October is International Walk to School Month. I confess. Despite my fervent walking enthusiasm and advocacy, I really don’t like walking the kids to school. Getting to school is a shouty rush with no time for dawdling or detours. It’s the same boring walk day in day out. For us, the route involves grey, traffic heavy, dog poo strewn streets. We battle for the pavement with all the other commuting pedestrians while lugging school bags. Also, I have three daughters but disappointingly only two hands and a pitiful inability to hold three simultaneous conversations. Consequently someone is always feeling jostled, interrupted or ignored. And inevitably it rains, seemingly all the time.
To survive we have developed a number of games over the years. Here are six of our more popular ones. These have been instrumental in keeping us distracted, moving and communicating in a friendly, or at least more tolerable, way. Perhaps your school walk is also tedious and uncomfortable and these games may help you too:
- Going on a Bear Hunt. If you have a child, you will doubtless be familiar with this story. When my girls were younger we would act out the scenes as we went on a bear hunt. This involved pretending to push through wavy grass, squelch through mud, or wade through water. The girls then took over and we upgraded the imaginary terrain. Favourites included swimming through pink milkshake, running and dodging a rain of lollipops, being chased by a scary dinosaur or stomping through chocolate mud. Critically it keeps children moving forward and can be changed or added to every day.
- Animal Alphabet. Starting with any letter in the alphabet, each of you has to think of an animal starting with that letter. When you say ‘now’ everyone says their animal at once. The aim is to avoid saying the same animal as anyone else. And then move on to the next letter. This keeps everyone distracted and can be played with a group in short bursts so that you can concentrate for road crossings and other obstacles.
- Spotting Games. No list of walking games would be complete without the spotting game. In order to play at once, I give each of my girls something to count over a certain distance (perhaps from the bus stop to home) and we can then compare who was able to count the most of their subject during that time. Subjects include To Let/For Sale signs, buses, bicycles, pushchairs or animals. Urban animals is particularly good for getting children to notice things as it encompasses birds, fish tanks in passing windows, cats and dogs or insects. For younger children, rainbow spotting can pass some time. That is, find things that are red and then orange and then yellow and so on. These are great games for getting children to look all around and become aware of and engaged with their environment.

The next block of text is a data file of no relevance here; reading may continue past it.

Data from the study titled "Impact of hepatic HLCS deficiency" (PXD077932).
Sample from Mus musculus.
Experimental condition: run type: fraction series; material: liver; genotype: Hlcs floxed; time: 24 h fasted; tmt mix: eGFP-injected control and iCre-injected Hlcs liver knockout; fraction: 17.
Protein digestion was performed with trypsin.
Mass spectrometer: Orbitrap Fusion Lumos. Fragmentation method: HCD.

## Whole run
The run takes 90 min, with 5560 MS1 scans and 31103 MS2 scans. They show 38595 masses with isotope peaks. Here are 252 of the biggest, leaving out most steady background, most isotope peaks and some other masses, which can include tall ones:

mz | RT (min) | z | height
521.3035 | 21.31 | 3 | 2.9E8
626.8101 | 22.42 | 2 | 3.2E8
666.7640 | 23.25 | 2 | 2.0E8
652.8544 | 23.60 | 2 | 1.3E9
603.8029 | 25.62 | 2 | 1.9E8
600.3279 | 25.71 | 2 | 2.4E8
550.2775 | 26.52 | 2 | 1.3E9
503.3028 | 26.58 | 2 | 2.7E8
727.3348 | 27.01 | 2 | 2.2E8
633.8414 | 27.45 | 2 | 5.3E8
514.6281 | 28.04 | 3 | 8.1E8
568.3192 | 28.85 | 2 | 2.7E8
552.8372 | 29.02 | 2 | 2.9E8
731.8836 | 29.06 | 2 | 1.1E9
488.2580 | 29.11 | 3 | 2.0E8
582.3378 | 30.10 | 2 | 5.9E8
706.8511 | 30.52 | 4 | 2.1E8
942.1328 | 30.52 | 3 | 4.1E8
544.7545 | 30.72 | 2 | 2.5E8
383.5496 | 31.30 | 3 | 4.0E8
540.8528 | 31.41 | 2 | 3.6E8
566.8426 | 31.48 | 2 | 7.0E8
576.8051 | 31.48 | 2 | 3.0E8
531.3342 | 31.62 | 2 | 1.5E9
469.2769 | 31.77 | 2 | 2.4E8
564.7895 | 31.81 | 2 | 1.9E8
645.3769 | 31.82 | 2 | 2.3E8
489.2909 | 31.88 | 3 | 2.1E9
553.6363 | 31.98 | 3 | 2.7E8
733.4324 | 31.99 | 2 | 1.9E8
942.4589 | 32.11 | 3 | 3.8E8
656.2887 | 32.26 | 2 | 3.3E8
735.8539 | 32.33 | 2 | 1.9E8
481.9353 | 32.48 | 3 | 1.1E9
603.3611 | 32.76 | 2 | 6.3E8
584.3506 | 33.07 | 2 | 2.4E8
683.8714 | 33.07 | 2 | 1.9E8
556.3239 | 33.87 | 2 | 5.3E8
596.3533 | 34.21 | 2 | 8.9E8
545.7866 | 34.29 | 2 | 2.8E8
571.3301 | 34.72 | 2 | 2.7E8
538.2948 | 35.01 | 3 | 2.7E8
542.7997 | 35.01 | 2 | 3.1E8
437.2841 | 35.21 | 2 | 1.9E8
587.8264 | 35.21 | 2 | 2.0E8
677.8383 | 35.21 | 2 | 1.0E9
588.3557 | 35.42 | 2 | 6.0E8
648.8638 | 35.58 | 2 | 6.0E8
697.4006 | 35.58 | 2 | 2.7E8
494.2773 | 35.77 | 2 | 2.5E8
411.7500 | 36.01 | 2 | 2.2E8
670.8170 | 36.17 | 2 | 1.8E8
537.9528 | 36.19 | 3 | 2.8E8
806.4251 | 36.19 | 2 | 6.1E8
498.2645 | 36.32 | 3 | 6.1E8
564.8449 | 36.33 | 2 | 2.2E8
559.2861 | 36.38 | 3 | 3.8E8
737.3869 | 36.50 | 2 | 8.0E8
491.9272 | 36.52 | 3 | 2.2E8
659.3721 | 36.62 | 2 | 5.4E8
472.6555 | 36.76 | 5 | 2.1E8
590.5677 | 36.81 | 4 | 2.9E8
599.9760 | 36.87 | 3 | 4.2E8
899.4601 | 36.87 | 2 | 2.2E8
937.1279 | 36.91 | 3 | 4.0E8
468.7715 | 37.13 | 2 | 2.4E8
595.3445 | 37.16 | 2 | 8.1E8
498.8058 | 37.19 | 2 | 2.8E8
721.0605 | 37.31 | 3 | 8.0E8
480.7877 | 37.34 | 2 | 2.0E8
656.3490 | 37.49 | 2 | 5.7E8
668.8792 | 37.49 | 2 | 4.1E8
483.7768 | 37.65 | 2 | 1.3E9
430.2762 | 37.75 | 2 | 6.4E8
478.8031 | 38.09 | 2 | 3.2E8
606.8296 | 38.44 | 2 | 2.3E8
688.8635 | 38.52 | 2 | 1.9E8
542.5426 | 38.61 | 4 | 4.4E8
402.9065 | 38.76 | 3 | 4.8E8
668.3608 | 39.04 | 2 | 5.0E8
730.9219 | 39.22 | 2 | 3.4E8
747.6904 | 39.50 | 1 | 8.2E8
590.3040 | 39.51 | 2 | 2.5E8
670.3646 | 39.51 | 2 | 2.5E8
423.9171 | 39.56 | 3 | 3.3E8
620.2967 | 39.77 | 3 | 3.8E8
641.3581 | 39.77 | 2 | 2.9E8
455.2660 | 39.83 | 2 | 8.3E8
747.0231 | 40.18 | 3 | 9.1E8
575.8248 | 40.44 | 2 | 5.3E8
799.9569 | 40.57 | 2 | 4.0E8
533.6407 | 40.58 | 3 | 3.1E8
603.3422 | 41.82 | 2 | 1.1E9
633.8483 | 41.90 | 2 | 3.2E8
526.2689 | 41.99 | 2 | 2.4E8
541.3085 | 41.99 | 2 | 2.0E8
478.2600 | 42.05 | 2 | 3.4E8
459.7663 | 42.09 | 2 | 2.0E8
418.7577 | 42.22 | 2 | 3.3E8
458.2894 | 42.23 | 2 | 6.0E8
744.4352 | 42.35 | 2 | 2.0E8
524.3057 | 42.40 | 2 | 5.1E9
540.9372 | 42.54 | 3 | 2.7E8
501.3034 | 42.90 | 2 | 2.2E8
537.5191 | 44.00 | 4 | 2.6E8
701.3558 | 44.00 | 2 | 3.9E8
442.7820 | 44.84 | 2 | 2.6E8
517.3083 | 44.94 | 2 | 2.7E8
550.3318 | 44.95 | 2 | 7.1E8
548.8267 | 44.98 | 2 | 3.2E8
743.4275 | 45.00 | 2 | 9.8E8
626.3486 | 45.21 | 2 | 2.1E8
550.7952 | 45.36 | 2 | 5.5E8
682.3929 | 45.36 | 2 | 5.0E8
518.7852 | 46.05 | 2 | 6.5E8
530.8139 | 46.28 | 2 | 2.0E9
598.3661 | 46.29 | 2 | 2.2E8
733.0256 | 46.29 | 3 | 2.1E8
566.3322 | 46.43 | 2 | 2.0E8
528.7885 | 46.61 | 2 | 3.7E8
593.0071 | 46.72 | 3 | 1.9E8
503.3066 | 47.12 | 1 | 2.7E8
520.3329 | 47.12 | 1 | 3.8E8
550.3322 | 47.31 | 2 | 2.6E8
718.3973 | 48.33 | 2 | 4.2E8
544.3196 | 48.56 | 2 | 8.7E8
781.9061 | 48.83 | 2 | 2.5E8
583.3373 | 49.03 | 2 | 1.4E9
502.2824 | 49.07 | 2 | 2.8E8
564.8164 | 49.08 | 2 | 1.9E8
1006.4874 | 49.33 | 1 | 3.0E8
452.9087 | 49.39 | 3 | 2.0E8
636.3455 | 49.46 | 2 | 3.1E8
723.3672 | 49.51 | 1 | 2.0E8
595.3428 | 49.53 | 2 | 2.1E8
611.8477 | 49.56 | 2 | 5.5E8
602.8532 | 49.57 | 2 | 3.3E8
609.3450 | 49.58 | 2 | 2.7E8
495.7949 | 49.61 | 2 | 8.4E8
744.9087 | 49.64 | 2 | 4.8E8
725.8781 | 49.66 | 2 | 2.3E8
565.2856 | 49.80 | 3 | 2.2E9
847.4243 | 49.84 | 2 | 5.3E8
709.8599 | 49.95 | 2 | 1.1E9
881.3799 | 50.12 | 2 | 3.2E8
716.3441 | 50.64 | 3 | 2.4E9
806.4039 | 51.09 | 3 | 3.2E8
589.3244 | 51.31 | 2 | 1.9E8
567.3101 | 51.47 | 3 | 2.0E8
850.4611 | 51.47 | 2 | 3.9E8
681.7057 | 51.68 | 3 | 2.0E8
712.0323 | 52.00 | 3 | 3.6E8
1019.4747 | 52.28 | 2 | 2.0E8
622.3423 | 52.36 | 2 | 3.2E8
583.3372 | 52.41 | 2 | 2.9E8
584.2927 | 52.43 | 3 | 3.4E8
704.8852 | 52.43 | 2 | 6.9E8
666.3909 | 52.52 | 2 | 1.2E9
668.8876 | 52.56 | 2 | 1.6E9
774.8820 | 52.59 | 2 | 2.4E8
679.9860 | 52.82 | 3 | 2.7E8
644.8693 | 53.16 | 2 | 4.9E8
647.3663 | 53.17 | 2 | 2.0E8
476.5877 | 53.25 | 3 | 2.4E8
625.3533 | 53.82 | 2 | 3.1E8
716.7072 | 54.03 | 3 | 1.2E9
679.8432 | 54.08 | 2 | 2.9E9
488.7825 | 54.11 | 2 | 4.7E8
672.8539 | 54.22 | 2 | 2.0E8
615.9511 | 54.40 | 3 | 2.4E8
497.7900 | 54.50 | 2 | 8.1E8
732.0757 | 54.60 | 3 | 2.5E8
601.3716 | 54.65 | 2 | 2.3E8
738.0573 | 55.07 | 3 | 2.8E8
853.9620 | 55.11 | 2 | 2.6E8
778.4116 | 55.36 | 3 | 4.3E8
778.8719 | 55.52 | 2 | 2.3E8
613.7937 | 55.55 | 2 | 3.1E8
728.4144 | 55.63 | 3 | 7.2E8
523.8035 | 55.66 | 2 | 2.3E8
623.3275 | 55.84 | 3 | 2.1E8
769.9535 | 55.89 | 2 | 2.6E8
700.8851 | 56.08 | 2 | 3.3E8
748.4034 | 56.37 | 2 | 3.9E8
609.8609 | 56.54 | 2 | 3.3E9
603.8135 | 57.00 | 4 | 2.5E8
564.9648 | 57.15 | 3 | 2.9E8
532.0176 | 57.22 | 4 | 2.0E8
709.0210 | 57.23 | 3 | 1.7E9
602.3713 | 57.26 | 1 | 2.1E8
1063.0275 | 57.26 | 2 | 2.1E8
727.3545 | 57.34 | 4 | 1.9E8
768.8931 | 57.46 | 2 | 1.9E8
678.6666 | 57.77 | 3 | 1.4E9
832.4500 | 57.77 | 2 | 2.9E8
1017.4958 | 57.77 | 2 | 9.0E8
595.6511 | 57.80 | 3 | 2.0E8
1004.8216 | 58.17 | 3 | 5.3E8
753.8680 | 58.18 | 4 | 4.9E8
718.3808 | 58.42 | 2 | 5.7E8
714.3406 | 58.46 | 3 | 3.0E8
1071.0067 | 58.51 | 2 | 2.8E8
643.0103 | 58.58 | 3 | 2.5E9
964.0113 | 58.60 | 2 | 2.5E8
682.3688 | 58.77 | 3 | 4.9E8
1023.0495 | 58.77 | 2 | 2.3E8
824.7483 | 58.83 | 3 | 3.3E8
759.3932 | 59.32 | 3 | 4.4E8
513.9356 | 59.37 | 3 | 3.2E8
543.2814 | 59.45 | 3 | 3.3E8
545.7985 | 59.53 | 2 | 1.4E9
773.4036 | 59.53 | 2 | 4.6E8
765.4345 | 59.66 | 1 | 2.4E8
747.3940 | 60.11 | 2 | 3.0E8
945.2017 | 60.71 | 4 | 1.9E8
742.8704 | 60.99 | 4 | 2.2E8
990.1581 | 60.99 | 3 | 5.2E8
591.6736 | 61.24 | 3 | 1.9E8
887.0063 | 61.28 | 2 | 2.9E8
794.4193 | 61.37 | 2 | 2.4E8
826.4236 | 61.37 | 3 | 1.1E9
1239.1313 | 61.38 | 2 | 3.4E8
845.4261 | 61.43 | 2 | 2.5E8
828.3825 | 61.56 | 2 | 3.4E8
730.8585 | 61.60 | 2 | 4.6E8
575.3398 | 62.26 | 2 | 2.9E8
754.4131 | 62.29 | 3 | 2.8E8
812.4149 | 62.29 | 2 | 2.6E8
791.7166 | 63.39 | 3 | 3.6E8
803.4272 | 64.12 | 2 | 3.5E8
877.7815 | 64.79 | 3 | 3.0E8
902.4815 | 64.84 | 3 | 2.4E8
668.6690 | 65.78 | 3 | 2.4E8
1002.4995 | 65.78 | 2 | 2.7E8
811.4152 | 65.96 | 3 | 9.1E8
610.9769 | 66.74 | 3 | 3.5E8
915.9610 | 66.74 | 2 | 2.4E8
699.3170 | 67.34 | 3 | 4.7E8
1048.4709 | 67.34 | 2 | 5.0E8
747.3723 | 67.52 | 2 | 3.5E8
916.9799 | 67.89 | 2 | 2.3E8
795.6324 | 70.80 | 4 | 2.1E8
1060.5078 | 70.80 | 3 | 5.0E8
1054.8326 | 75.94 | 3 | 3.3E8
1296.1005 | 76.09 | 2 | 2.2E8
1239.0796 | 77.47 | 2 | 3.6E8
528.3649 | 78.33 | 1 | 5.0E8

- Rhyming Sentences. This one requires turn taking for a group. Give your child a word and ask them to come up with a sentence with two words that rhyme with the word in it. For example, I give one of my girls the word ‘sink’. She makes the sentence ‘I think your face is pink’.
- License Plate Game. I particularly like this game as when my girls get engrossed in it I can have a moment of quiet space in my head as I walk. This works well when you have to walk past many parked vehicles. Find a car, any car, and read the license plate. Take the last letter on that license plate. Now look for another license plate that has this letter on it. Now take the last letter on that license plate and do it all again. For example, if the first license plate is ‘BJ57 TWM’, look for a license plate with the letter ‘M’ in it. If you found ‘BD51 SMR’ you now look for a plate with the letter ‘R’ in it. And so on. If you get in a tangle or a loop use the first letter of the plate in your search instead. Play until the children get bored!
- Bicycle Estimates. We walk past a busy cycle lane on part of our journey. We choose a distance between two crossings. Everyone has to make an estimate on how many bicycles will go past us as we walk that distance. We then all count how many bicycles go past. The winner has the closest estimate to the reality. We choose a crossing as the end point so that when the light turns red the bicycles have to stop and we can all agree what number to stop on. This can also be done with cars. It’s a good way of keeping everyone distracted from the walk, engaged and competing.
On the upside, walking my girls to school has developed a walking habit and beyond this daily grind (ugh) we now enjoy many family wanders. Do share your ideas for surviving the school walk or tried and trusted games for tedious, uncomfortable walks with children.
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